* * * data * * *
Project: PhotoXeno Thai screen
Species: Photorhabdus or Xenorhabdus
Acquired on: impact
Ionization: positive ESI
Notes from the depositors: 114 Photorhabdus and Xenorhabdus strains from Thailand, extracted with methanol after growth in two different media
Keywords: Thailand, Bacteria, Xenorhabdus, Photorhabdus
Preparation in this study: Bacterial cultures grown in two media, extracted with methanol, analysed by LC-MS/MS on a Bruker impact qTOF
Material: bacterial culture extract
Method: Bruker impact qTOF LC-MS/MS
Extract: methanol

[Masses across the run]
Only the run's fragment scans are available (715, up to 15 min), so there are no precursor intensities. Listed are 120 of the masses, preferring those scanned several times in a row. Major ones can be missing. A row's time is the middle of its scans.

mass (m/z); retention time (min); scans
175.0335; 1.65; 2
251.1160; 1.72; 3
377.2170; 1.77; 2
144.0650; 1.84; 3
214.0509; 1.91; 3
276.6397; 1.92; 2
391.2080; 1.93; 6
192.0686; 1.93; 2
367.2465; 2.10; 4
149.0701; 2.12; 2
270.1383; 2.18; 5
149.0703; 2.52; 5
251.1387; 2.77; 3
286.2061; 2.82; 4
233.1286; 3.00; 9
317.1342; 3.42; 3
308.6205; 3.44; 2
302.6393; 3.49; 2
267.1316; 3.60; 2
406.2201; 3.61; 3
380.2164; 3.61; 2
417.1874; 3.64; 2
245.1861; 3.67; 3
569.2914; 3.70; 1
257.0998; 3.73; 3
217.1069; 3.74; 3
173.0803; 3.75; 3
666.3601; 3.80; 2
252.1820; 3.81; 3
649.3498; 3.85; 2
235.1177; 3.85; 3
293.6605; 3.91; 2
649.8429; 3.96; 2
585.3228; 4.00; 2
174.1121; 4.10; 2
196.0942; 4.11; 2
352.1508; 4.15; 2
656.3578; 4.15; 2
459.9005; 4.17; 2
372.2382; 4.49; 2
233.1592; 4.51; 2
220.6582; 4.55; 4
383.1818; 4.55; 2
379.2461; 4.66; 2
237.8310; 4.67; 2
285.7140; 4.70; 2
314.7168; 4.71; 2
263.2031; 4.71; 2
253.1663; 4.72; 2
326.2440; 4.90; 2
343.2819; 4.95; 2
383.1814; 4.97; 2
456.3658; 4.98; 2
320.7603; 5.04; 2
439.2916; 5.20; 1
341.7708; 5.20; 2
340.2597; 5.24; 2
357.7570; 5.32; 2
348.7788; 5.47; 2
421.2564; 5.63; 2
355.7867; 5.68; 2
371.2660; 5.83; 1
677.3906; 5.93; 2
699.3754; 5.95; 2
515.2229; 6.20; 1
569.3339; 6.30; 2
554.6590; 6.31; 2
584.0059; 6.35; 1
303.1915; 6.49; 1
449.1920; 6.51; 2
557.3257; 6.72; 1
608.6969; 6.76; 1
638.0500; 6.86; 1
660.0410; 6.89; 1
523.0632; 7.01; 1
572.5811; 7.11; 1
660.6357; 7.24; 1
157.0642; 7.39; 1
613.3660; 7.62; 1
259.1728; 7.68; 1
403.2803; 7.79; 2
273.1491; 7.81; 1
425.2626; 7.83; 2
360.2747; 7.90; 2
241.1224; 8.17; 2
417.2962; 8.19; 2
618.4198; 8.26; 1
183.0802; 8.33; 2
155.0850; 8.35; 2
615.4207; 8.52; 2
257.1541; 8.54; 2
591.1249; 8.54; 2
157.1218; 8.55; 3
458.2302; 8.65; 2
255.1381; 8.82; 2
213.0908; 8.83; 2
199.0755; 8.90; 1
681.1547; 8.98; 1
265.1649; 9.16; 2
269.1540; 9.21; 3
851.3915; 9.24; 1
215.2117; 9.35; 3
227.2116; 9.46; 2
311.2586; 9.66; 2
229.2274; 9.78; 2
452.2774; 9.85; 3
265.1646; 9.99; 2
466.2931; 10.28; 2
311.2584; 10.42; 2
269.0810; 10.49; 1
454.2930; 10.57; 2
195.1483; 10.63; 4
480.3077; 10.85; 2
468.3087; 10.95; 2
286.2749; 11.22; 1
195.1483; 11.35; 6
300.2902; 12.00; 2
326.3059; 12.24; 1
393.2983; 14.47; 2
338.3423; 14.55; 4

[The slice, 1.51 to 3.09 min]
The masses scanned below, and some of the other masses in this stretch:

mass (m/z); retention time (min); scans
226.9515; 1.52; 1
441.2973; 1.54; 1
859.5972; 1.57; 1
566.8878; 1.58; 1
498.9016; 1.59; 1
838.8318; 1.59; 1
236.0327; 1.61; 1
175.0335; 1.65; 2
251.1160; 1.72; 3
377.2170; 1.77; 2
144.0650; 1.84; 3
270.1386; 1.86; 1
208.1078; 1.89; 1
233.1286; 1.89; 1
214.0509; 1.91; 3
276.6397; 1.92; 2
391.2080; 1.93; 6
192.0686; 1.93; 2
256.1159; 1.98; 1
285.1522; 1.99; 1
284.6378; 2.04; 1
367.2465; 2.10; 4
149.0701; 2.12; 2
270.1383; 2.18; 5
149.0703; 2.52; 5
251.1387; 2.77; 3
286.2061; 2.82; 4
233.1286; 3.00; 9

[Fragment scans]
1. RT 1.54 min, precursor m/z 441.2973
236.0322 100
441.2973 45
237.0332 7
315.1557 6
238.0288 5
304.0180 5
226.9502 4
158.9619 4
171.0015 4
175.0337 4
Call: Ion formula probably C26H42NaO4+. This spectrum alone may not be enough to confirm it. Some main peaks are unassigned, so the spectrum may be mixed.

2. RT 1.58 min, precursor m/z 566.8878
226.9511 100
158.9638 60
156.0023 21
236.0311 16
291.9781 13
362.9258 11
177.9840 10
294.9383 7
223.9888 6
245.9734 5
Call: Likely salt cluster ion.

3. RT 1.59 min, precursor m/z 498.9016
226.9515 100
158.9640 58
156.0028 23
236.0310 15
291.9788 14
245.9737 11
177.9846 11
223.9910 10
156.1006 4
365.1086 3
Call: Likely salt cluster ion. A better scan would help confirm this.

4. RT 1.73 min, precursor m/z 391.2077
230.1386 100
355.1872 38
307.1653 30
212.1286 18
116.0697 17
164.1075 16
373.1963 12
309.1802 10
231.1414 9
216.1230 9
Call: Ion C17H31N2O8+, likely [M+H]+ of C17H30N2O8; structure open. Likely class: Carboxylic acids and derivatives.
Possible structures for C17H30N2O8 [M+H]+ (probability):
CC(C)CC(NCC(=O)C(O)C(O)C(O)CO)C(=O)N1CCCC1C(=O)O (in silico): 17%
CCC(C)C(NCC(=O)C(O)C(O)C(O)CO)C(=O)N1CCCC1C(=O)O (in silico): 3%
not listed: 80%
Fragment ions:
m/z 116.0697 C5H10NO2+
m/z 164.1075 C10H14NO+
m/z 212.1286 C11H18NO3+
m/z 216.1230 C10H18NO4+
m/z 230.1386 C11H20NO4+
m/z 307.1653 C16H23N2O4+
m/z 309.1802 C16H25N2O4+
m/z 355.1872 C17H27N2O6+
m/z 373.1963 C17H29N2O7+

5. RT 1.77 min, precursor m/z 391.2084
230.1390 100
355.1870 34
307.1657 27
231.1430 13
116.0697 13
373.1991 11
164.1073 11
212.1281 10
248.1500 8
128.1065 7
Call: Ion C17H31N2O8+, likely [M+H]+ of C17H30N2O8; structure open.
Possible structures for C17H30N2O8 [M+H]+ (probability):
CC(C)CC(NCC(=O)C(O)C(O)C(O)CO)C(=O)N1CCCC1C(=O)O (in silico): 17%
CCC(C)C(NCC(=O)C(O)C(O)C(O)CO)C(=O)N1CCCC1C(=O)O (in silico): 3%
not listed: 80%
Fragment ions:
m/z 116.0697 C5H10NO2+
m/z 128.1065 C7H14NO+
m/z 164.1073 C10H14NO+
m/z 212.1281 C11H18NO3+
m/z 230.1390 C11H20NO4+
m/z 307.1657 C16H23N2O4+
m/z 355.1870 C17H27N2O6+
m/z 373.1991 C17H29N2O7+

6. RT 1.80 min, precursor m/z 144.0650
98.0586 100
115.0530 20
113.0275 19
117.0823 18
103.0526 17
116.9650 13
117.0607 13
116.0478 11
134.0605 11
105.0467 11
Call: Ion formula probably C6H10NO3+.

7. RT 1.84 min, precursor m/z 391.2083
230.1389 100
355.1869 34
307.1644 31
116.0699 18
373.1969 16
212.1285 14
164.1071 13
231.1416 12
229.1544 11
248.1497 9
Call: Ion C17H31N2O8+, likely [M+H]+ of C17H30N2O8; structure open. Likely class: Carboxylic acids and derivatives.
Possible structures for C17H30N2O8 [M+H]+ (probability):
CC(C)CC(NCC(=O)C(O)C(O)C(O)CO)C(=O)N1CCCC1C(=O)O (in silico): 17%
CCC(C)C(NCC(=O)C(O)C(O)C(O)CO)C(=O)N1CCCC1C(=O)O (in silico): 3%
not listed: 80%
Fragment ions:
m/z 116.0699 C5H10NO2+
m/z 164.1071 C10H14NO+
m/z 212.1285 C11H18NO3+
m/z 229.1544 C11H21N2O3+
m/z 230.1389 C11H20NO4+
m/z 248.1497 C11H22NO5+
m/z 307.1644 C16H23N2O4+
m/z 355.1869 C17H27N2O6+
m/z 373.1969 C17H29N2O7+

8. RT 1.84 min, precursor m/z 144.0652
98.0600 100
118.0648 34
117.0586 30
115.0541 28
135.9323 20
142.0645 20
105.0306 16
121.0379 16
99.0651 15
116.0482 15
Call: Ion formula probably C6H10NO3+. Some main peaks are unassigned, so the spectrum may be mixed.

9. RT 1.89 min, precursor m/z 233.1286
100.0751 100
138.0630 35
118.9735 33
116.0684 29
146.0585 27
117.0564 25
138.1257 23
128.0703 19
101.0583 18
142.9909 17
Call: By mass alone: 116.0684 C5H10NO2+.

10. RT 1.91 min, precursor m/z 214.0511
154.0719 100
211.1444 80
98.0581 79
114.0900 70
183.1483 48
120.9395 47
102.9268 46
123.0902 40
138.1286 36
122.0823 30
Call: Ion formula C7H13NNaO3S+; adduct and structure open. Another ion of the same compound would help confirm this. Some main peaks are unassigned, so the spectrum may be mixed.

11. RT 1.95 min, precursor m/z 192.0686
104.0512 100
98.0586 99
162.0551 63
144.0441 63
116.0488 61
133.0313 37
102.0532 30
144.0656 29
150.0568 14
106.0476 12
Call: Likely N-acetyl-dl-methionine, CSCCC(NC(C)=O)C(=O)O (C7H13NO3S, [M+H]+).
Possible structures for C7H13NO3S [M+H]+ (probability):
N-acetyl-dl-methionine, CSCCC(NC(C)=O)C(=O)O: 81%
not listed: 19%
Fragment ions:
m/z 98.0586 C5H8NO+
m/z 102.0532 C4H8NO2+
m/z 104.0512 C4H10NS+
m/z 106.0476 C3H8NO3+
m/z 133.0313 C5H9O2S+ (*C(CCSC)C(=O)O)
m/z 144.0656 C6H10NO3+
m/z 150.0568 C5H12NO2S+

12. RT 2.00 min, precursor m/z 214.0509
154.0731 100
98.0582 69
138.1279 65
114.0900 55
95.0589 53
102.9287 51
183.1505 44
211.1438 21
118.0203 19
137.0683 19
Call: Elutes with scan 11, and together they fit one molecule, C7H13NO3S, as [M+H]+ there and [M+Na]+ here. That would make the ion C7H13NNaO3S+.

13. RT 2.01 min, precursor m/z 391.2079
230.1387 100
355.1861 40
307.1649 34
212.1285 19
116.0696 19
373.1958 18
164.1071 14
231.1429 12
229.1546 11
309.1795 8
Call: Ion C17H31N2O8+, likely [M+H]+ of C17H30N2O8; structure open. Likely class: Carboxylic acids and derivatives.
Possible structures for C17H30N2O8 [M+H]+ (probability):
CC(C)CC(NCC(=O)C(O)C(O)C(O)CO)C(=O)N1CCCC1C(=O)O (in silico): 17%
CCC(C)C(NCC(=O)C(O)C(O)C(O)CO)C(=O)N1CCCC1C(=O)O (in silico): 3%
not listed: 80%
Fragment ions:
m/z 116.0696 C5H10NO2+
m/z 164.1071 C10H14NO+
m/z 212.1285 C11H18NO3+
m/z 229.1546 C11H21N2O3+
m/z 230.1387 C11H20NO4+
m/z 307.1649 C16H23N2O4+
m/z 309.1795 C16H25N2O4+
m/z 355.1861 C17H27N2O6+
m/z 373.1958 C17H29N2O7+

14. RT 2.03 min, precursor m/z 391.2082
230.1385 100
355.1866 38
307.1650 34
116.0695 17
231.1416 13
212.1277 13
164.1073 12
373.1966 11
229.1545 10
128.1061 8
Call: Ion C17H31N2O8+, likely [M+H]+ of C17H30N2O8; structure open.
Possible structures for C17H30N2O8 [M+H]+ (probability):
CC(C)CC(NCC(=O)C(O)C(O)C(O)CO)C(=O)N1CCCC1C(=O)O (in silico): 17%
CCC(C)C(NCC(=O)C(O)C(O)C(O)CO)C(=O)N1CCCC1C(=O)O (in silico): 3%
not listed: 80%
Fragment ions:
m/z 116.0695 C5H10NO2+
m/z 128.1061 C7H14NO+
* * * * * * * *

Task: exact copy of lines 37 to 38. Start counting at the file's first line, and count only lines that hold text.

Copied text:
569.2914; 3.70; 1
257.0998; 3.73; 3